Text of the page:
FROM: THE WHITE HOUSE
May 20, 2015
White House Report: The National Security Implications of a Changing Climate
The full report can be found HERE.
Today, President Obama will travel to New London, Connecticut to deliver the commencement address at the United States Coast Guard Academy. During his speech, the President will speak to the importance of acting on climate change and the risks to national security this global threat poses. The White House also released a new report on the national security implications of climate change and how the Federal government is rising to the challenge.
As the President has made very clear, no challenge poses a greater threat to future generations than climate change, as we are already seeing these threats in communities across the country. We know that climate change is contributing to extreme weather, wildfires, and drought, and that rising temperatures can lead to more smog and more allergens in the air we breathe, meaning more kids are exposed to the triggers that can cause asthma attacks.
But as the President will stress, climate change does not respect national borders and no one country can tackle climate change on its own. Climate change poses immediate risks to our national security, contributing to increased natural disasters and resulting in humanitarian crises, and potentially increasing refugee flows and exacerbating conflicts over basic resources like food and water. It also aggravates issues at home and abroad including poverty, political instability and social tensions – conditions that can fuel instability and enable terrorist activity and other forms of violence.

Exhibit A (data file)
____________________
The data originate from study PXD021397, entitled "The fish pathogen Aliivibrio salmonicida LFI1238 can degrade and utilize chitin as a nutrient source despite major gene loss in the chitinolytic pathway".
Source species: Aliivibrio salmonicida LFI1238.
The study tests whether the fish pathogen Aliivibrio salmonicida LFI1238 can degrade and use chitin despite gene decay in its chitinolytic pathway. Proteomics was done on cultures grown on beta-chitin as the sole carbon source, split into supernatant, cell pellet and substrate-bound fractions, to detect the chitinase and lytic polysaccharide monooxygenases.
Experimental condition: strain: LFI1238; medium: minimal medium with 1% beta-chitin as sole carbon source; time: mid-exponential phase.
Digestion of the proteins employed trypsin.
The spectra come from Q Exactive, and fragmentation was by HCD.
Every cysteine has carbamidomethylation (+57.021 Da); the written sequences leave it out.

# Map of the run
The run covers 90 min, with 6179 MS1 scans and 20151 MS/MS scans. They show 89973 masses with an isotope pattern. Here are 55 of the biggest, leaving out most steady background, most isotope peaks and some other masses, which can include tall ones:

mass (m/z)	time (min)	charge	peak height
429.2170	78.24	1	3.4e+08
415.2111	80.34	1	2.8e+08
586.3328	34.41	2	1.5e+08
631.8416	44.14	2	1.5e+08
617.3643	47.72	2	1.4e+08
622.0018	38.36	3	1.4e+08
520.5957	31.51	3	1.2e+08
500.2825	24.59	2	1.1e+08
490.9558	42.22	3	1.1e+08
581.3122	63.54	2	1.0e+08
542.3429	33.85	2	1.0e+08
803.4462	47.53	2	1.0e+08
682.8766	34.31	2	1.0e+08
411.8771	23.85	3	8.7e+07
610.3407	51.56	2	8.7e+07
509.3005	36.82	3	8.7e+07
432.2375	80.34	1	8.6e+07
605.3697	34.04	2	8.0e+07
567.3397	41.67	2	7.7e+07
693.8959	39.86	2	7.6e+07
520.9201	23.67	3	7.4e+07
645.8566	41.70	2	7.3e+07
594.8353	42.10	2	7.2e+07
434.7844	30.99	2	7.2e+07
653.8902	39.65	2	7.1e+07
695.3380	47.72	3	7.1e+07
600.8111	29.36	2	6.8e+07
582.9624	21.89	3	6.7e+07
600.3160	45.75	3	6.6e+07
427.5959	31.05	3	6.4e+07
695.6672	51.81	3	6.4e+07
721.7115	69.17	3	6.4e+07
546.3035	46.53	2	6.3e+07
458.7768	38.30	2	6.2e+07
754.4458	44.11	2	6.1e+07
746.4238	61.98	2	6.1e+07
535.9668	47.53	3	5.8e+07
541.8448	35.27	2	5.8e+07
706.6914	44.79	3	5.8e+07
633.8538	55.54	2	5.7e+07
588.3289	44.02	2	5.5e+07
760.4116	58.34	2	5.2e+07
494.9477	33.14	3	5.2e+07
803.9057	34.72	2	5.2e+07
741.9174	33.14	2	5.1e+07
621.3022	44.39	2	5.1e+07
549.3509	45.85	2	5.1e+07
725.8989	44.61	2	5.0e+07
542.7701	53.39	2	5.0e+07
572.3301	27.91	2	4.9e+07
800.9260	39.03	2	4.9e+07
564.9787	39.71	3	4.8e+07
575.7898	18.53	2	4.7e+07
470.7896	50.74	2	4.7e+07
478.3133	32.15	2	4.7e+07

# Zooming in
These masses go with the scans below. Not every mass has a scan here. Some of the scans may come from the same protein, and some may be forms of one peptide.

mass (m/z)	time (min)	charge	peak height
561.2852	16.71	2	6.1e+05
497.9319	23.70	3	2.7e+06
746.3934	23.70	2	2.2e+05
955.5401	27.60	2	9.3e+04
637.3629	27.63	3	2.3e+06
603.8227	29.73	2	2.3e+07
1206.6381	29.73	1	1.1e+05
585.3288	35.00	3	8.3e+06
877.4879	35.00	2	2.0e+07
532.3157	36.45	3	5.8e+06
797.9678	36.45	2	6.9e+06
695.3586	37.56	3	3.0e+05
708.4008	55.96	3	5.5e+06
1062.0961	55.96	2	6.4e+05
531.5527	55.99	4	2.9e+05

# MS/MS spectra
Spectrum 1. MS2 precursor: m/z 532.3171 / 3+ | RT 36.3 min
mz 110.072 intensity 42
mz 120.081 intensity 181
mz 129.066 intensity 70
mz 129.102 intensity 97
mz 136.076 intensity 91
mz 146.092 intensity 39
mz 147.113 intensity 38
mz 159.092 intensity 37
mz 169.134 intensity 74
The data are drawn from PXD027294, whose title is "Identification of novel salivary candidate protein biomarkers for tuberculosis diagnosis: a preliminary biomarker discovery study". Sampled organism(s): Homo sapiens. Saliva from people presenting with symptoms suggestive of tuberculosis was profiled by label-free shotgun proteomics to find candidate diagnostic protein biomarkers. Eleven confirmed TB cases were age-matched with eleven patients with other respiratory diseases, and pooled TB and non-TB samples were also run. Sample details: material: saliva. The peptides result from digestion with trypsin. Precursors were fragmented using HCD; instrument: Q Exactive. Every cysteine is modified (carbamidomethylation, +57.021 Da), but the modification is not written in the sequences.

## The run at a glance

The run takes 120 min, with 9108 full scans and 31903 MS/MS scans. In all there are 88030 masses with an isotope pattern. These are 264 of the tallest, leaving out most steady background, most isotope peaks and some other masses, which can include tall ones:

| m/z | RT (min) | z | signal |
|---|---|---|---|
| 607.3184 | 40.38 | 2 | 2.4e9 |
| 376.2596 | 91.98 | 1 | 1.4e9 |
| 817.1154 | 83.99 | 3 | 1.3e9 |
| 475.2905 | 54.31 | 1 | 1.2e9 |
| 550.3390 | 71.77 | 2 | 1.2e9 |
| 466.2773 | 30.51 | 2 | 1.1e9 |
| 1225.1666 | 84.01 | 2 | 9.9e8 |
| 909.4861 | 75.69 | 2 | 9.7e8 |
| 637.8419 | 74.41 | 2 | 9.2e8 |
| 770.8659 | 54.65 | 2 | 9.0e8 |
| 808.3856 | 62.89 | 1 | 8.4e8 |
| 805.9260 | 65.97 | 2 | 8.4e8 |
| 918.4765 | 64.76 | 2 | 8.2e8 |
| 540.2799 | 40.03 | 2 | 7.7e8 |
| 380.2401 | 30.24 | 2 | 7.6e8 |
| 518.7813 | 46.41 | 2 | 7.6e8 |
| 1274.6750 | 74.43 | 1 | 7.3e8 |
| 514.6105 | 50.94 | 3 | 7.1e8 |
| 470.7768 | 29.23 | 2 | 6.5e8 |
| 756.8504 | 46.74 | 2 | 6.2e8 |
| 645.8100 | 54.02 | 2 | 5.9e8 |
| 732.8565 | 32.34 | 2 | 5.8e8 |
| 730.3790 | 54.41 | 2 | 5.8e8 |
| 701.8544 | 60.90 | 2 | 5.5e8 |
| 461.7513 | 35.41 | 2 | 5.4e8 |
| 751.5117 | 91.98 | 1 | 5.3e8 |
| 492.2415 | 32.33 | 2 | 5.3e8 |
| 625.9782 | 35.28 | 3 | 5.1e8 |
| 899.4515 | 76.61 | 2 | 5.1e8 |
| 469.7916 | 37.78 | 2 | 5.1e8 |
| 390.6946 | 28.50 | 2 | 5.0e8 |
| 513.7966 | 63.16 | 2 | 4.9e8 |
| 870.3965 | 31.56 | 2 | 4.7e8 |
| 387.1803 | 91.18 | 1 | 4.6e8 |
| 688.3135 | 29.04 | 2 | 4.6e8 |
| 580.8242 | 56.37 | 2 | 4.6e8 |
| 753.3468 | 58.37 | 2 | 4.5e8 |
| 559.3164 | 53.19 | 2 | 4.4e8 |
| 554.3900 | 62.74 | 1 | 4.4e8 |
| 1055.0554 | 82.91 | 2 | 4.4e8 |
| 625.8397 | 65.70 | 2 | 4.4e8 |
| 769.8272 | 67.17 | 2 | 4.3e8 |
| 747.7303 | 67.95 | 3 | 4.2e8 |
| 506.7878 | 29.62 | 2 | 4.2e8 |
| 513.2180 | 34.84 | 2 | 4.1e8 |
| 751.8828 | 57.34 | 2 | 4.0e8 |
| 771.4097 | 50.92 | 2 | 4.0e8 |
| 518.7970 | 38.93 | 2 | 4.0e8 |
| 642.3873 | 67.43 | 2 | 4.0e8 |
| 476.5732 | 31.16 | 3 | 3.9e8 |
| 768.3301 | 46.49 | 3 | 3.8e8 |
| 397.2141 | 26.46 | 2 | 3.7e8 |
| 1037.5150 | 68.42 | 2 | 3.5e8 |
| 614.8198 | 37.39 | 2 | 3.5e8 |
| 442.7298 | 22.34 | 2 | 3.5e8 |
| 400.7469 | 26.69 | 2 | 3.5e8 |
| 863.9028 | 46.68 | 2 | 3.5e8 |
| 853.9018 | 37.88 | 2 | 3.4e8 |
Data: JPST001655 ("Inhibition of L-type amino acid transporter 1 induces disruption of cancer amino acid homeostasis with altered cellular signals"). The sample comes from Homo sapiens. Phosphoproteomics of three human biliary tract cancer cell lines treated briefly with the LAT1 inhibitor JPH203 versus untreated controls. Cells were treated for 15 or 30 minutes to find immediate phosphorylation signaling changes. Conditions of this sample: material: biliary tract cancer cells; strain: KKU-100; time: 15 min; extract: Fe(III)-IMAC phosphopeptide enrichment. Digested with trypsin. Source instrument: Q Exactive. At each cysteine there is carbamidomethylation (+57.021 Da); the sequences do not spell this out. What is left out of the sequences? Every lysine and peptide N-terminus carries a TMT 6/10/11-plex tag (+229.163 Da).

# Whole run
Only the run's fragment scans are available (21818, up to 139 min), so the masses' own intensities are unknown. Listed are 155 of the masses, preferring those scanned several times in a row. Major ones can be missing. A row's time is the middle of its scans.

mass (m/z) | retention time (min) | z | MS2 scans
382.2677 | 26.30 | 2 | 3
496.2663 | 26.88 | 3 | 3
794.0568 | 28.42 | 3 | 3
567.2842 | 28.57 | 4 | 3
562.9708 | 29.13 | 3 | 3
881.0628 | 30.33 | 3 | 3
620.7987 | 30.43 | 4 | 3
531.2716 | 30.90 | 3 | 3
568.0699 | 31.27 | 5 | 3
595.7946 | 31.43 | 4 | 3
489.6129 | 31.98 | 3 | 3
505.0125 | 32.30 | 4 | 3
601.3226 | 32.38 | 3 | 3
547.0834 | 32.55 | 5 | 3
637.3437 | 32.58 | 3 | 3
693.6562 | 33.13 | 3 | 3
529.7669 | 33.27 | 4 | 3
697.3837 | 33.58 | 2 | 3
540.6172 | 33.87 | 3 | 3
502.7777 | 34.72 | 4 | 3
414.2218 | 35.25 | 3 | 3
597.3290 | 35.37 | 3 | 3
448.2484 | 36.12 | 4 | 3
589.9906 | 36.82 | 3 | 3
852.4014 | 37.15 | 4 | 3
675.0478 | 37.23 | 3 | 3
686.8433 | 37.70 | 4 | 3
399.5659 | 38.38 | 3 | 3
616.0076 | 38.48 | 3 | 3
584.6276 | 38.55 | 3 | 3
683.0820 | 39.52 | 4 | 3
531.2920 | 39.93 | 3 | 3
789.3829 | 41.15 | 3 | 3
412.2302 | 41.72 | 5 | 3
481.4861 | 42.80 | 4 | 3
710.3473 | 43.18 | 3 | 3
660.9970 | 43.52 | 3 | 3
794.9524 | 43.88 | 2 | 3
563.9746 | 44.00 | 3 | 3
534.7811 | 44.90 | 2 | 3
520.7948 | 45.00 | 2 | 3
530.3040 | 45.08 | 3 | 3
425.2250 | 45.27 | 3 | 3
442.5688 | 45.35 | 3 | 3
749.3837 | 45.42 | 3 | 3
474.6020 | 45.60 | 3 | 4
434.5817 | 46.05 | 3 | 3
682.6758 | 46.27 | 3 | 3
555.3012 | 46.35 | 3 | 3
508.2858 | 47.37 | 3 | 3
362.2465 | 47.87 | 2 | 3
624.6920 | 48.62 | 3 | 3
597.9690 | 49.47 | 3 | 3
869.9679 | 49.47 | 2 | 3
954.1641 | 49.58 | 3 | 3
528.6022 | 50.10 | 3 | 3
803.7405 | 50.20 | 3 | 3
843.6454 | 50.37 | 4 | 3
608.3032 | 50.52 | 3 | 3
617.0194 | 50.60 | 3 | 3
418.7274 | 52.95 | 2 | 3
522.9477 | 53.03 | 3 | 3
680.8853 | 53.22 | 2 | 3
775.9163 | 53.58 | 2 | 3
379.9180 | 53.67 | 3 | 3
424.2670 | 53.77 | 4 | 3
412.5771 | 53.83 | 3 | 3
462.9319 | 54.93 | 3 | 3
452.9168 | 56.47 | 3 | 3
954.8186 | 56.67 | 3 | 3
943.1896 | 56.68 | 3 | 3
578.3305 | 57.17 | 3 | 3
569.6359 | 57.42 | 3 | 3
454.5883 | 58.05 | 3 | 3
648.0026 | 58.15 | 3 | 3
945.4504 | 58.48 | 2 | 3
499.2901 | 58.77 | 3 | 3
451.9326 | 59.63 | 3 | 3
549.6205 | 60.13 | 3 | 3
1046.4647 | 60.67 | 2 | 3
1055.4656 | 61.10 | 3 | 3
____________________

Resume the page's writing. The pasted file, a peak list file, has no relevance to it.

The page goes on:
The Department of Defense (DOD) is assessing the vulnerability of the military’s more than 7,000 bases, installations and other facilities to climate change, and studying the implications of increased demand for our National Guard in the aftermath of extreme weather events. Two years ago, DOD and DHS released Arctic Strategies, which addresses the potential security implications of increased human activity in the Arctic, a consequence of rapidly melting sea ice.
But we also need to decrease the harmful carbon pollution that causes climate change. That is why, this summer, the EPA will put in place commonsense standards to reduce carbon pollution from power plants, the largest source in the United States. Today, the U.S. harnesses three times as much electricity from the wind and twenty times as much from the sun as we did since President Obama took office. We are working with industry and have taken action to phase down HFCs and address methane emissions in the oil and gas sector. By the middle of the next decade, our cars will go twice as far on a gallon of gas, and we have made unprecedented investments to cut energy waste in our homes and buildings. And as the single largest user of energy in the United States, DOD is making progress to deploy 3 gigawatts of renewable energy on military installations by 2025.